The Slovenia Times

First phase of NLB privatisation completed


Under the terms of the initial public offering finalised on Friday, the state will initially sell 59.1% of the bank for just below EUR 609m, but taking into account an over-allotment option that the stake could increase to 65%.

Based on the pricing, the market capitalisation of NLB will be approximately EUR 1.03bn at the start of trading on the Ljubljana Stock Exchange and the Main Market of the London Stock Exchange on 14 November.

The final price represents 68% of the share's book value. The Slovenian Sovereign Holding (SSH) has priced the offering at EUR 51.50-66 per share, lower even that the offering price in the aborted IPO last year, which was set at EUR 55-71.

The seller is making an additional 1,18 million NLB shares available pursuant to the over-allotment option which, if exercised in full, would increase the offer size to EUR 669.5m, representing 65% of the share capital on admission.

A stabilisation mechanism, the option is said to have been made available on the demand of large international investors.

The shares are to be floated on the Ljubljana and London stock markets on 14 November.

According to the pricing notification issued on NLB's website, the biggest single institutional buyers of shares are US financial fund Brandes Investment Partners (7.6%) and the European Bank for Reconstruction and Development (6.3%).

Since information on the buyers of shares in London are not public, detailed data on the structure of foreign owners will not be available when details are to be presented on 14 November.

Unofficially, the demand considerably outstripped what SSH was willing to accept in a bid to avoid the most predatory investors while forming a buffer if anything was to go wrong.

The bulk of shares was offered to institutional investors. Retail investors were able to subscribe at least 10 shares at EUR 66 apiece. Unofficially they paid in some EUR 30m.

"We are very proud of having completed the offering of NLB's shares. Today's announcement represents a significant milestone in the privatisation process and in fulfilling our commitments to the European Commission," SSH chairman Lidia Glavina was quoted as saying in the release.

NLB chairman Blaž Brodnjak hailed the pricing as "another important milestone in the process of privatization". "We are looking forward to opportunities and challenges that the listing on the stock exchange will bring to the bank."

The government committed to sell the bank in exchange for the European Commission's approving a EUR 1.56bn state aid for the bank in late 2013.

While the state is to keep a controlling stake of 25% plus one share, it committed to sell at least 50% this year and any outstanding share of up to 75% minus one share by the end of next year.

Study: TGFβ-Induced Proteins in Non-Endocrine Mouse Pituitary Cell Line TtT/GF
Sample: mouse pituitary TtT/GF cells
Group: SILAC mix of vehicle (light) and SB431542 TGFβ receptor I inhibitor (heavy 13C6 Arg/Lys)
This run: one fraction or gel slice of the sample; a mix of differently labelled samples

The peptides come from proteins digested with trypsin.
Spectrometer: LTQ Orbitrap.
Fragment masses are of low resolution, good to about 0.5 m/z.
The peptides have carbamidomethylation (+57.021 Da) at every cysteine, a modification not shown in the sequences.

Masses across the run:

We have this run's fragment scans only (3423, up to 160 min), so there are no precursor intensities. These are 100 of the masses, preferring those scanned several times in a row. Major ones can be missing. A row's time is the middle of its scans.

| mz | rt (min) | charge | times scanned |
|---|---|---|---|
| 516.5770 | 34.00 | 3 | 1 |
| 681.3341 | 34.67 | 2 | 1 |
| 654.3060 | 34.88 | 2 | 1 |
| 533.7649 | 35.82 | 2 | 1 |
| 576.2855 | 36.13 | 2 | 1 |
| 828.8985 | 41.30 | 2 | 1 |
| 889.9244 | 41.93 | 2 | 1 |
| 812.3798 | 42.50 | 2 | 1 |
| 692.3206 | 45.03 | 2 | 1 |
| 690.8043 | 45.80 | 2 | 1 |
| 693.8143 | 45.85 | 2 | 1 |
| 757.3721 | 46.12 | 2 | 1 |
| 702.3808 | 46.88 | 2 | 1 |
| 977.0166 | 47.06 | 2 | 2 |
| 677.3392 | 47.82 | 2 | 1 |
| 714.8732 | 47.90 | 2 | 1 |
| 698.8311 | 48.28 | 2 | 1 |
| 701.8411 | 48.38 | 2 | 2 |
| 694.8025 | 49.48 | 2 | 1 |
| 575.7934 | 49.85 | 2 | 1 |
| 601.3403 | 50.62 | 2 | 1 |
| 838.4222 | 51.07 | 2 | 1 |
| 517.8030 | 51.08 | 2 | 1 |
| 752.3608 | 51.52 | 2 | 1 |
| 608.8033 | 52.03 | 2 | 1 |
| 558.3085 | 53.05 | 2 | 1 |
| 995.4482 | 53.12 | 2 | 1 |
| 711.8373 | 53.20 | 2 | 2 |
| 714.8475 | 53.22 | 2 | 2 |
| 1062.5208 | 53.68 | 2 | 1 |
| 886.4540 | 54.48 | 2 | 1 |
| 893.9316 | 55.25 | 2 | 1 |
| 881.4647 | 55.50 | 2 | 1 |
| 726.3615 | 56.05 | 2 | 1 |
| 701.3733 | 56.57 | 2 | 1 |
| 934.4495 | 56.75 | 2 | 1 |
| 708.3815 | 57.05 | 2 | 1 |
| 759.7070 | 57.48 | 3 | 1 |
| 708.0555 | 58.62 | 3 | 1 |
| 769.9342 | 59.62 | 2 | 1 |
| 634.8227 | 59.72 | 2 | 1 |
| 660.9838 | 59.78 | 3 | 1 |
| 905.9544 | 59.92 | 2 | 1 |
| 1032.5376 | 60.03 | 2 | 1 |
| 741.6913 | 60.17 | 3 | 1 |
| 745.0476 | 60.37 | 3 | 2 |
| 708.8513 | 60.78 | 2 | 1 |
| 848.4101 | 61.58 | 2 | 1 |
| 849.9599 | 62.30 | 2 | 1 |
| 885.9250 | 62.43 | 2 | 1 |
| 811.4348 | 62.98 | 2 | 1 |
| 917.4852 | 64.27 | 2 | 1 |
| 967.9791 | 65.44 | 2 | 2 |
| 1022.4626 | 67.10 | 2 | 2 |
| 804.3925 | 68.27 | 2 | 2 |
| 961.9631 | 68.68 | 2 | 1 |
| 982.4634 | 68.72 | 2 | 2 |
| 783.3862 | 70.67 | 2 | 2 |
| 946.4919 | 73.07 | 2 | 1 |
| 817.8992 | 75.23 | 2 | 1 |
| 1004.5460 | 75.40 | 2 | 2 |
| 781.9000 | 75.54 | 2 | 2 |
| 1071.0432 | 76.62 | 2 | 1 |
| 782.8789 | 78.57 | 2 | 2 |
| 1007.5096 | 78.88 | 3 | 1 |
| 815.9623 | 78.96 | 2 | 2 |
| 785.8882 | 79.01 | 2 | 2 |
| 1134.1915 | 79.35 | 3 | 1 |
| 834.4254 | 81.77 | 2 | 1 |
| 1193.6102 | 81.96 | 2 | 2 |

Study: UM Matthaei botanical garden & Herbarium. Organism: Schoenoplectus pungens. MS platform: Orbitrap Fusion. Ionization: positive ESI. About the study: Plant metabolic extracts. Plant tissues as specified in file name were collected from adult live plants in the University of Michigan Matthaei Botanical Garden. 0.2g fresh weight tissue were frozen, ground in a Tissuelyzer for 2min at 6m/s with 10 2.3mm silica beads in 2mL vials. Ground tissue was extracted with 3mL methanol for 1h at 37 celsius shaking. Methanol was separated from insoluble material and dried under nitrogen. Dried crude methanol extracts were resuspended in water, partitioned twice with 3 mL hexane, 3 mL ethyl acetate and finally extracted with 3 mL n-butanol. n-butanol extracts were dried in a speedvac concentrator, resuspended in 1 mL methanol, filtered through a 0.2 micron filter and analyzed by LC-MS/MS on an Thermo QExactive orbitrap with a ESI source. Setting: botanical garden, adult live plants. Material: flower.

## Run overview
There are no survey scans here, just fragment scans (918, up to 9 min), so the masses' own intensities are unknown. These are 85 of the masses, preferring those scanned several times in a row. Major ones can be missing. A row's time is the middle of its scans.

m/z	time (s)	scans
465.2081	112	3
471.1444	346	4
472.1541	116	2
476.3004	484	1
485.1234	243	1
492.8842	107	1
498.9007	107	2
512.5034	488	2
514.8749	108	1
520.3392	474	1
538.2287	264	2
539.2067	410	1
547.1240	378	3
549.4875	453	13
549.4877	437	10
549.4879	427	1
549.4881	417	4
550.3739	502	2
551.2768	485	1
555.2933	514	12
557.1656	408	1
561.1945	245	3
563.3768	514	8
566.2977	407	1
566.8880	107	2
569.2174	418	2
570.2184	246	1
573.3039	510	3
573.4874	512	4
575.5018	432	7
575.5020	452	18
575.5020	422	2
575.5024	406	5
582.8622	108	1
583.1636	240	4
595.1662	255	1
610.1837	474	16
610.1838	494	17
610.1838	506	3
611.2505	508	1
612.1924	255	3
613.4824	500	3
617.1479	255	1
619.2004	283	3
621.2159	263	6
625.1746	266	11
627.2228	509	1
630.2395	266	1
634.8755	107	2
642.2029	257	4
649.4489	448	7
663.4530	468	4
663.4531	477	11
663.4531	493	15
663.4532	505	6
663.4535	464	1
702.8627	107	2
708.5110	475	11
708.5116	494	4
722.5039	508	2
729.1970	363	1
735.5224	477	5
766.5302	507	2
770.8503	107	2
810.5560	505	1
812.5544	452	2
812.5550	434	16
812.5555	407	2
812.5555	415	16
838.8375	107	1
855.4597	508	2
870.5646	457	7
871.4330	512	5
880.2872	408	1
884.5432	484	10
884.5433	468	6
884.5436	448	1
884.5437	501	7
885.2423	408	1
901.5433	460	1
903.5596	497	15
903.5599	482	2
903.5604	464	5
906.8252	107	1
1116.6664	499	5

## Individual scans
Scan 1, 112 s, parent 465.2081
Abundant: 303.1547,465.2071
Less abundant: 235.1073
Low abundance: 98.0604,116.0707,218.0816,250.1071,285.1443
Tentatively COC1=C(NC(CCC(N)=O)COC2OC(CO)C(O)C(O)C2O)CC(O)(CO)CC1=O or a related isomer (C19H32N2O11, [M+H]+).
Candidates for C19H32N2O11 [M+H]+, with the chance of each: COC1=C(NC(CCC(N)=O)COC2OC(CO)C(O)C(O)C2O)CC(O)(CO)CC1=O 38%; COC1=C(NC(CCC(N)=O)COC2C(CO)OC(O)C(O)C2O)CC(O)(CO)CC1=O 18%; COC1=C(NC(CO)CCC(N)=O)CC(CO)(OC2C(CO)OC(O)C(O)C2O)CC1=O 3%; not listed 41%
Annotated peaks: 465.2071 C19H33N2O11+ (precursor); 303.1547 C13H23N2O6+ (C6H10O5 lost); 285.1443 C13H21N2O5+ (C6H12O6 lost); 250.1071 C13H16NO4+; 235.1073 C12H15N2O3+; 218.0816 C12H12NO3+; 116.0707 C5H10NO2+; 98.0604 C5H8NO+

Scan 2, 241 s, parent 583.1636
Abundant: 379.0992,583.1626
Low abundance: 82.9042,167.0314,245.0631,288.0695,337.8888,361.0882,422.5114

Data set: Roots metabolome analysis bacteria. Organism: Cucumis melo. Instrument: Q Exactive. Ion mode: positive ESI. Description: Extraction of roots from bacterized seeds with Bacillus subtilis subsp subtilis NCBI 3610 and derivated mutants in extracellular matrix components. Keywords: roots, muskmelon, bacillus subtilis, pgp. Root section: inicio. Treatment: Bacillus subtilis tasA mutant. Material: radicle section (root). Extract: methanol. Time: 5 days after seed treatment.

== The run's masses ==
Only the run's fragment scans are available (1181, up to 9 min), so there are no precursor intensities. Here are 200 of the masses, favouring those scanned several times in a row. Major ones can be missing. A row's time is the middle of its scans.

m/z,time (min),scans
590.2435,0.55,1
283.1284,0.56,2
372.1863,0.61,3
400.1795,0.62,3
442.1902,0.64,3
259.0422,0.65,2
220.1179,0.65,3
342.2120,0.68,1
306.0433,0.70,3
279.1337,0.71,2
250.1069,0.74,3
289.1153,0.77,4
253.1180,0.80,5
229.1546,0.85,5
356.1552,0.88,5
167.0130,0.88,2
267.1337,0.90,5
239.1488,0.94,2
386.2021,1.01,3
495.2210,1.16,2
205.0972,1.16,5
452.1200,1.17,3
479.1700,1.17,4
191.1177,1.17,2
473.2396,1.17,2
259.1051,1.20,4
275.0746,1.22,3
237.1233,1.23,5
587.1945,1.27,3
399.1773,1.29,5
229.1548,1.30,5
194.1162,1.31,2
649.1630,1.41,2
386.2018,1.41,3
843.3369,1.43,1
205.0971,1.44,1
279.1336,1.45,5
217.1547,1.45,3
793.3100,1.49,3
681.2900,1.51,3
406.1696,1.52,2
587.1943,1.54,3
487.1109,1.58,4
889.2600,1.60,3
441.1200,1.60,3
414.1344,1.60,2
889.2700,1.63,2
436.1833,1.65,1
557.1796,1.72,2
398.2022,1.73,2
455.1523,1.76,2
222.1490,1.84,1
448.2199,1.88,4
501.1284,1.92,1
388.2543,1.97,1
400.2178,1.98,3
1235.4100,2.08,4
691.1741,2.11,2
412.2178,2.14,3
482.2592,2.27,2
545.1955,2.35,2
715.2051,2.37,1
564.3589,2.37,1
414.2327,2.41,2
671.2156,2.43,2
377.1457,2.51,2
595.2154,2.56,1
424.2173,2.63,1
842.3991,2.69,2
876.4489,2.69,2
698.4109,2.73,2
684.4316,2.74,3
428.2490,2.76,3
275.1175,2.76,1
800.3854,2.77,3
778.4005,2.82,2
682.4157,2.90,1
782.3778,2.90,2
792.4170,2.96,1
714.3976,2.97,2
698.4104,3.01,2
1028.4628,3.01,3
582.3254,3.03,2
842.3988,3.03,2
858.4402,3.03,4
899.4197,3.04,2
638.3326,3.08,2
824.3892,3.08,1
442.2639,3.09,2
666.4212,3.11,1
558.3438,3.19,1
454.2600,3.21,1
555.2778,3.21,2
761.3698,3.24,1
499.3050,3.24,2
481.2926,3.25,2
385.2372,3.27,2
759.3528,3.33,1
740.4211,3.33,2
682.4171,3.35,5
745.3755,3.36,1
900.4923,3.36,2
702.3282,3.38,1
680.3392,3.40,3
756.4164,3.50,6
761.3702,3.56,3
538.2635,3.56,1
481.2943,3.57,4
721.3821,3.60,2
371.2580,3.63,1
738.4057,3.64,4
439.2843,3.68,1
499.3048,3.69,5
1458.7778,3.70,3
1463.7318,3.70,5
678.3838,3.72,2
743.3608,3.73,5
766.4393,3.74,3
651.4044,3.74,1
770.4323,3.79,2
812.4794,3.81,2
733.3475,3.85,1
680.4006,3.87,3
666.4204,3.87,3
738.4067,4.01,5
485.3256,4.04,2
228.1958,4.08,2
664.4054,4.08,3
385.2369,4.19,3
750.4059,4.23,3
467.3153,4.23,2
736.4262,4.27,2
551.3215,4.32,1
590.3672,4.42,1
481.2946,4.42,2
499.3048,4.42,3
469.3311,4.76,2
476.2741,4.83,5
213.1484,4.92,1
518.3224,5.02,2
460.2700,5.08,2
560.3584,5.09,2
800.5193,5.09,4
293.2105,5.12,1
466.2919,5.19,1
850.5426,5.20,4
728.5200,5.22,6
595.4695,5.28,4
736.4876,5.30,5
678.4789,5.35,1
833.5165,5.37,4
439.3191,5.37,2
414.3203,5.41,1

Until the sale commitment is met in full, the bank will need to implement at least part of compensatory measures, including closing down offices in Slovenia, with 14 slated for closure in early December.

Moreover, since the stake sold this year will be less than 75% minus one share, the bank will also have to start procedures to sell NLB Vita, its insurance subsidiary.

In addition, NLB will be able to approve new loans only if it receives the minimum yield from equity instruments. NLB cannot do leasing business or make acquisitions either.

Financial analysts were not surprised by the price given the moment at which the bank is being sold and the situation on capital markets.

"Considering the manner and history of the sale, the time pressure and the current marked conditions, the price at the bottom of the offering price range is not a surprise," Luka Flere of the asset management firm KD Skladi told the STA.

Alta Invest analyst Matej Šimnic agreed that the moment for the initial public offering was not very favourable because of the uncertainty on capital markets, with the price a reflection of the "current interest in the European banking sector and investments in the region".

While the price is a boon for investors - the biggest buyer specialises in buying undervalued stock with good growth potential - it has provided ammunition for critics of the sale.

"This is not a sale, this is theft," said Left president Luka Mesec, stressing that SSH's supervisors and management boards should resign. He urged the government to "reject this shameful price", which is less than a third of what NLB was bailed out with five years ago.

Other parties shared a similar sentiment, but they also stressed that Slovenia had to sell the bank since this was a prerequisite for the state aid five years ago.

Former Prime Minister Miro Cerar said he had expected a better price but said it was "vital that Slovenia has met its commitment and ended this story".


More from Nekategorizirano